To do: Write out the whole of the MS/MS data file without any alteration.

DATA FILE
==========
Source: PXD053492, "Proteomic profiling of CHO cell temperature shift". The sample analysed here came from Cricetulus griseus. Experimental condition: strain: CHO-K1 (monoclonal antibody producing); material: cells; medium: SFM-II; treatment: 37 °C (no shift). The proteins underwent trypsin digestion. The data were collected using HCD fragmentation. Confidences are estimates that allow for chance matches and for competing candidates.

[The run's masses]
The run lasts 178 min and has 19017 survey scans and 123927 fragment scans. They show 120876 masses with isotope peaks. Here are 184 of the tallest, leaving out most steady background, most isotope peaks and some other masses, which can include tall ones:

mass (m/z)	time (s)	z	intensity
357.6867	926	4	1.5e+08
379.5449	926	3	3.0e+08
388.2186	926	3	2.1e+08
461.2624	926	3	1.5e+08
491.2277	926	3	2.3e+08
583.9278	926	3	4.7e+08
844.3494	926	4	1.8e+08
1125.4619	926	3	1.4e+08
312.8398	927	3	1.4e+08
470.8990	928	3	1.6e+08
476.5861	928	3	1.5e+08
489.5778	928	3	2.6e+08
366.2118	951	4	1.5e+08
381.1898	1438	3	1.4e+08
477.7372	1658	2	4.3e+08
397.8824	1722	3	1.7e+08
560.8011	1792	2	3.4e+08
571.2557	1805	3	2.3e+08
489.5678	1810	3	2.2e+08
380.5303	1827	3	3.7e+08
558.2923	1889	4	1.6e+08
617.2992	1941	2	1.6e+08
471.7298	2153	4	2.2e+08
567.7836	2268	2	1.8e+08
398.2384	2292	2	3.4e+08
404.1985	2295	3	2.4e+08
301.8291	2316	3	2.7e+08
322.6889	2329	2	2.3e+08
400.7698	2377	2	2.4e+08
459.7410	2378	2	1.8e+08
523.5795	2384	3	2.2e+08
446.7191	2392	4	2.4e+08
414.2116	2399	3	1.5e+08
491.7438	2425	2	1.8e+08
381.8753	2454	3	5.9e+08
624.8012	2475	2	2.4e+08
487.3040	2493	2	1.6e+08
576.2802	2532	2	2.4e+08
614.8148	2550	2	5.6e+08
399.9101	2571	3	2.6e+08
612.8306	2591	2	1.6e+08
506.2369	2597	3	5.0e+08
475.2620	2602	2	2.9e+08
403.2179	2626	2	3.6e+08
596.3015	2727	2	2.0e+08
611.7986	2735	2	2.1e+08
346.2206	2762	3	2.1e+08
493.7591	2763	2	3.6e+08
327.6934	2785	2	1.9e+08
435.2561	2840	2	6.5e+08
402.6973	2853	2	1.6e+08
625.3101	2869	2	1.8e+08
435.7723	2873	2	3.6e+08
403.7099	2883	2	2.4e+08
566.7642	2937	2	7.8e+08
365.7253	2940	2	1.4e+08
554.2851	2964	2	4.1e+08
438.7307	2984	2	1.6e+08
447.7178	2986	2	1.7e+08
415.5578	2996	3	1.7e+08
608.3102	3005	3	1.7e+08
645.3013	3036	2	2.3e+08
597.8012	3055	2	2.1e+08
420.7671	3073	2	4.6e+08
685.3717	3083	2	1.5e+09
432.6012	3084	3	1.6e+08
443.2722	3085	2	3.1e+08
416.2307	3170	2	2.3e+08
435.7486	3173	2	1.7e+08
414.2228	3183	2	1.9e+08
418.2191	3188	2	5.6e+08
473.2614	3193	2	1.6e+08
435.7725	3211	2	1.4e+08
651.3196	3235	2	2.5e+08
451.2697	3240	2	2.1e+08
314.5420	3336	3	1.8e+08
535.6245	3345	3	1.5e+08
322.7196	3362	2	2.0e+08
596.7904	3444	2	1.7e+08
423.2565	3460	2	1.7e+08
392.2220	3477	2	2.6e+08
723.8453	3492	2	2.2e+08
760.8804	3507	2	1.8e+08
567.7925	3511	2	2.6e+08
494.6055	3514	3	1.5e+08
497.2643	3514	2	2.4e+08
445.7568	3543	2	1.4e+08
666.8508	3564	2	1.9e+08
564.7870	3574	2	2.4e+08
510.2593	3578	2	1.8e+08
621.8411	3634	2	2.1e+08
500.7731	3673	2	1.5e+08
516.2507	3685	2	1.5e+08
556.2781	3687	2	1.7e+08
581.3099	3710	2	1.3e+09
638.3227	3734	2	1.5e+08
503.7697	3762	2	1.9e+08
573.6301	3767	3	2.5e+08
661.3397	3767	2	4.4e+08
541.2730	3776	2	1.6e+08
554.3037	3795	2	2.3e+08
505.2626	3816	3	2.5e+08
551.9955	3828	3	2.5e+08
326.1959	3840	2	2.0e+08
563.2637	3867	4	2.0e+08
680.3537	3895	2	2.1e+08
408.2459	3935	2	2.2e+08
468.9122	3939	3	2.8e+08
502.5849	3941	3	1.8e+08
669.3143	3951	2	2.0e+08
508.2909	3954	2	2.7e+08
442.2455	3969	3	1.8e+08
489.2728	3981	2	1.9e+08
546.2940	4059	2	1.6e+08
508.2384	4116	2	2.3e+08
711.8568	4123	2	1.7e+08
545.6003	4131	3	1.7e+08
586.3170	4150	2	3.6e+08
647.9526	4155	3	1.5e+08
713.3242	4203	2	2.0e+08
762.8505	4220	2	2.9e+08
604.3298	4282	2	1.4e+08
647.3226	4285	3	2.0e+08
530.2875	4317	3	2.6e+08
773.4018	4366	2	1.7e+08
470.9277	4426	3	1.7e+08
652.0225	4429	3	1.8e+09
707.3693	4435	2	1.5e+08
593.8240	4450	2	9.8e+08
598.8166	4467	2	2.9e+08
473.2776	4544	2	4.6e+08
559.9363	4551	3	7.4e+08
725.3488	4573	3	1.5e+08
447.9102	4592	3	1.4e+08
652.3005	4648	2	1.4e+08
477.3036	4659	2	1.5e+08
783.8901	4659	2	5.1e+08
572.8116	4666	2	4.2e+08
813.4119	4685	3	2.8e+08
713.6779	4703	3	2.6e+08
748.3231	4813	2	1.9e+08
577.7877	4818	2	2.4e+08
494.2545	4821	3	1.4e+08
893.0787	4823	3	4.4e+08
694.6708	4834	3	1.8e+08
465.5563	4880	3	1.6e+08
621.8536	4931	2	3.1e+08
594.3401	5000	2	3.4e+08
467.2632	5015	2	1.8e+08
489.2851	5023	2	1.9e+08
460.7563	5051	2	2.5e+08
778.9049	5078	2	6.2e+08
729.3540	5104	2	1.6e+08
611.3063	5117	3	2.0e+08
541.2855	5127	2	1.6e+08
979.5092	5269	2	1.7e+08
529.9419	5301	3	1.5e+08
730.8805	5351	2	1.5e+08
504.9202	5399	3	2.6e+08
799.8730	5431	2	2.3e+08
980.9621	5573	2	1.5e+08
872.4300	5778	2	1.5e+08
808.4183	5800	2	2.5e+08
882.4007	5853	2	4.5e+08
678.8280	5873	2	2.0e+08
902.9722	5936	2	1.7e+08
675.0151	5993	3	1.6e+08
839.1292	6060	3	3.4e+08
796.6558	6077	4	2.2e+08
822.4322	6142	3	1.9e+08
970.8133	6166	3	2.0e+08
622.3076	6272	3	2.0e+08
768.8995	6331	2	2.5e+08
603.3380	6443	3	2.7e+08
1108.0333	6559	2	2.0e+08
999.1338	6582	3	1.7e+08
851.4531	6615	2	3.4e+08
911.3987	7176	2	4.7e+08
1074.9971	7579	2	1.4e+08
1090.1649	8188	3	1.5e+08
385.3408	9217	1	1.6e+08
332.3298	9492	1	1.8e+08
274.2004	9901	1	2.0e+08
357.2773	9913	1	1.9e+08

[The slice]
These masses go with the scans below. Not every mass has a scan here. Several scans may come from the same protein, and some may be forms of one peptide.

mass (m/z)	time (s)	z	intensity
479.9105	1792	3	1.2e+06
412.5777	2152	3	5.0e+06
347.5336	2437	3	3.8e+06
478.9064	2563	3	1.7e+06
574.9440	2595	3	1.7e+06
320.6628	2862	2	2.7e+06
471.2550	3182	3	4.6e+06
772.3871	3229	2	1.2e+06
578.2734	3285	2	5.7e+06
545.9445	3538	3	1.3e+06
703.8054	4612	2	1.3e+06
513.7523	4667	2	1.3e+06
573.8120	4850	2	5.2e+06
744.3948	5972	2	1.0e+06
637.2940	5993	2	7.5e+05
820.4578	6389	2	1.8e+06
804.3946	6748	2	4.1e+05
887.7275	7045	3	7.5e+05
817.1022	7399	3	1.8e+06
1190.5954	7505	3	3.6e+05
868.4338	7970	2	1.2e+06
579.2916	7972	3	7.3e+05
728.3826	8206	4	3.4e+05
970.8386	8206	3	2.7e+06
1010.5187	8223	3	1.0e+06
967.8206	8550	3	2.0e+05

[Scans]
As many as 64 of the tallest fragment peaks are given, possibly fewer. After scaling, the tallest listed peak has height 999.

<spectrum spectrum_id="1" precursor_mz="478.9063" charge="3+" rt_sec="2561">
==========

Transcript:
Source: PXD053492, "Proteomic profiling of CHO cell temperature shift". The sample analysed here came from Cricetulus griseus. Experimental condition: strain: CHO-K1 (monoclonal antibody producing); material: cells; medium: SFM-II; treatment: 37 °C (no shift). The proteins underwent trypsin digestion. The data were collected using HCD fragmentation. Confidences are estimates that allow for chance matches and for competing candidates.

[The run's masses]
The run lasts 178 min and has 19017 survey scans and 123927 fragment scans. They show 120876 masses with isotope peaks. Here are 184 of the tallest, leaving out most steady background, most isotope peaks and some other masses, which can include tall ones:

mass (m/z)	time (s)	z	intensity
357.6867	926	4	1.5e+08
379.5449	926	3	3.0e+08
388.2186	926	3	2.1e+08
461.2624	926	3	1.5e+08
491.2277	926	3	2.3e+08
583.9278	926	3	4.7e+08
844.3494	926	4	1.8e+08
1125.4619	926	3	1.4e+08
312.8398	927	3	1.4e+08
470.8990	928	3	1.6e+08
476.5861	928	3	1.5e+08
489.5778	928	3	2.6e+08
366.2118	951	4	1.5e+08
381.1898	1438	3	1.4e+08
477.7372	1658	2	4.3e+08
397.8824	1722	3	1.7e+08
560.8011	1792	2	3.4e+08
571.2557	1805	3	2.3e+08
489.5678	1810	3	2.2e+08
380.5303	1827	3	3.7e+08
558.2923	1889	4	1.6e+08
617.2992	1941	2	1.6e+08
471.7298	2153	4	2.2e+08
567.7836	2268	2	1.8e+08
398.2384	2292	2	3.4e+08
404.1985	2295	3	2.4e+08
301.8291	2316	3	2.7e+08
322.6889	2329	2	2.3e+08
400.7698	2377	2	2.4e+08
459.7410	2378	2	1.8e+08
523.5795	2384	3	2.2e+08
446.7191	2392	4	2.4e+08
414.2116	2399	3	1.5e+08
491.7438	2425	2	1.8e+08
381.8753	2454	3	5.9e+08
624.8012	2475	2	2.4e+08
487.3040	2493	2	1.6e+08
576.2802	2532	2	2.4e+08
614.8148	2550	2	5.6e+08
399.9101	2571	3	2.6e+08
612.8306	2591	2	1.6e+08
506.2369	2597	3	5.0e+08
475.2620	2602	2	2.9e+08
403.2179	2626	2	3.6e+08
596.3015	2727	2	2.0e+08
611.7986	2735	2	2.1e+08
346.2206	2762	3	2.1e+08
493.7591	2763	2	3.6e+08
327.6934	2785	2	1.9e+08
435.2561	2840	2	6.5e+08
402.6973	2853	2	1.6e+08
625.3101	2869	2	1.8e+08
435.7723	2873	2	3.6e+08
403.7099	2883	2	2.4e+08
566.7642	2937	2	7.8e+08
365.7253	2940	2	1.4e+08
554.2851	2964	2	4.1e+08
438.7307	2984	2	1.6e+08
447.7178	2986	2	1.7e+08
415.5578	2996	3	1.7e+08
608.3102	3005	3	1.7e+08
645.3013	3036	2	2.3e+08
597.8012	3055	2	2.1e+08
420.7671	3073	2	4.6e+08
685.3717	3083	2	1.5e+09
432.6012	3084	3	1.6e+08
443.2722	3085	2	3.1e+08
416.2307	3170	2	2.3e+08
435.7486	3173	2	1.7e+08
414.2228	3183	2	1.9e+08
418.2191	3188	2	5.6e+08
473.2614	3193	2	1.6e+08
435.7725	3211	2	1.4e+08
651.3196	3235	2	2.5e+08
451.2697	3240	2	2.1e+08
314.5420	3336	3	1.8e+08
535.6245	3345	3	1.5e+08
322.7196	3362	2	2.0e+08
596.7904	3444	2	1.7e+08
423.2565	3460	2	1.7e+08
392.2220	3477	2	2.6e+08
723.8453	3492	2	2.2e+08
760.8804	3507	2	1.8e+08
567.7925	3511	2	2.6e+08
494.6055	3514	3	1.5e+08
497.2643	3514	2	2.4e+08
445.7568	3543	2	1.4e+08
666.8508	3564	2	1.9e+08
564.7870	3574	2	2.4e+08
510.2593	3578	2	1.8e+08
621.8411	3634	2	2.1e+08
500.7731	3673	2	1.5e+08
516.2507	3685	2	1.5e+08
556.2781	3687	2	1.7e+08
581.3099	3710	2	1.3e+09
638.3227	3734	2	1.5e+08
503.7697	3762	2	1.9e+08
573.6301	3767	3	2.5e+08
661.3397	3767	2	4.4e+08
541.2730	3776	2	1.6e+08
554.3037	3795	2	2.3e+08
505.2626	3816	3	2.5e+08
551.9955	3828	3	2.5e+08
326.1959	3840	2	2.0e+08
563.2637	3867	4	2.0e+08
680.3537	3895	2	2.1e+08
408.2459	3935	2	2.2e+08
468.9122	3939	3	2.8e+08
502.5849	3941	3	1.8e+08
669.3143	3951	2	2.0e+08
508.2909	3954	2	2.7e+08
442.2455	3969	3	1.8e+08
489.2728	3981	2	1.9e+08
546.2940	4059	2	1.6e+08
508.2384	4116	2	2.3e+08
711.8568	4123	2	1.7e+08
545.6003	4131	3	1.7e+08
586.3170	4150	2	3.6e+08
647.9526	4155	3	1.5e+08
713.3242	4203	2	2.0e+08
762.8505	4220	2	2.9e+08
604.3298	4282	2	1.4e+08
647.3226	4285	3	2.0e+08
530.2875	4317	3	2.6e+08
773.4018	4366	2	1.7e+08
470.9277	4426	3	1.7e+08
652.0225	4429	3	1.8e+09
707.3693	4435	2	1.5e+08
593.8240	4450	2	9.8e+08
598.8166	4467	2	2.9e+08
473.2776	4544	2	4.6e+08
559.9363	4551	3	7.4e+08
725.3488	4573	3	1.5e+08
447.9102	4592	3	1.4e+08
652.3005	4648	2	1.4e+08
477.3036	4659	2	1.5e+08
783.8901	4659	2	5.1e+08
572.8116	4666	2	4.2e+08
813.4119	4685	3	2.8e+08
713.6779	4703	3	2.6e+08
748.3231	4813	2	1.9e+08
577.7877	4818	2	2.4e+08
494.2545	4821	3	1.4e+08
893.0787	4823	3	4.4e+08
694.6708	4834	3	1.8e+08
465.5563	4880	3	1.6e+08
621.8536	4931	2	3.1e+08
594.3401	5000	2	3.4e+08
467.2632	5015	2	1.8e+08
489.2851	5023	2	1.9e+08
460.7563	5051	2	2.5e+08
778.9049	5078	2	6.2e+08
729.3540	5104	2	1.6e+08
611.3063	5117	3	2.0e+08
541.2855	5127	2	1.6e+08
979.5092	5269	2	1.7e+08
529.9419	5301	3	1.5e+08
730.8805	5351	2	1.5e+08
504.9202	5399	3	2.6e+08
799.8730	5431	2	2.3e+08
980.9621	5573	2	1.5e+08
872.4300	5778	2	1.5e+08
808.4183	5800	2	2.5e+08
882.4007	5853	2	4.5e+08
678.8280	5873	2	2.0e+08
902.9722	5936	2	1.7e+08
675.0151	5993	3	1.6e+08
839.1292	6060	3	3.4e+08
796.6558	6077	4	2.2e+08
822.4322	6142	3	1.9e+08
970.8133	6166	3	2.0e+08
622.3076	6272	3	2.0e+08
768.8995	6331	2	2.5e+08
603.3380	6443	3	2.7e+08
1108.0333	6559	2	2.0e+08
999.1338	6582	3	1.7e+08
851.4531	6615	2	3.4e+08
911.3987	7176	2	4.7e+08
1074.9971	7579	2	1.4e+08
1090.1649	8188	3	1.5e+08
385.3408	9217	1	1.6e+08
332.3298	9492	1	1.8e+08
274.2004	9901	1	2.0e+08
357.2773	9913	1	1.9e+08

[The slice]
These masses go with the scans below. Not every mass has a scan here. Several scans may come from the same protein, and some may be forms of one peptide.

mass (m/z)	time (s)	z	intensity
479.9105	1792	3	1.2e+06
412.5777	2152	3	5.0e+06
347.5336	2437	3	3.8e+06
478.9064	2563	3	1.7e+06
574.9440	2595	3	1.7e+06
320.6628	2862	2	2.7e+06
471.2550	3182	3	4.6e+06
772.3871	3229	2	1.2e+06
578.2734	3285	2	5.7e+06
545.9445	3538	3	1.3e+06
703.8054	4612	2	1.3e+06
513.7523	4667	2	1.3e+06
573.8120	4850	2	5.2e+06
744.3948	5972	2	1.0e+06
637.2940	5993	2	7.5e+05
820.4578	6389	2	1.8e+06
804.3946	6748	2	4.1e+05
887.7275	7045	3	7.5e+05
817.1022	7399	3	1.8e+06
1190.5954	7505	3	3.6e+05
868.4338	7970	2	1.2e+06
579.2916	7972	3	7.3e+05
728.3826	8206	4	3.4e+05
970.8386	8206	3	2.7e+06
1010.5187	8223	3	1.0e+06
967.8206	8550	3	2.0e+05

[Scans]
As many as 64 of the tallest fragment peaks are given, possibly fewer. After scaling, the tallest listed peak has height 999.

<spectrum spectrum_id="1" precursor_mz="478.9063" charge="3+" rt_sec="2561">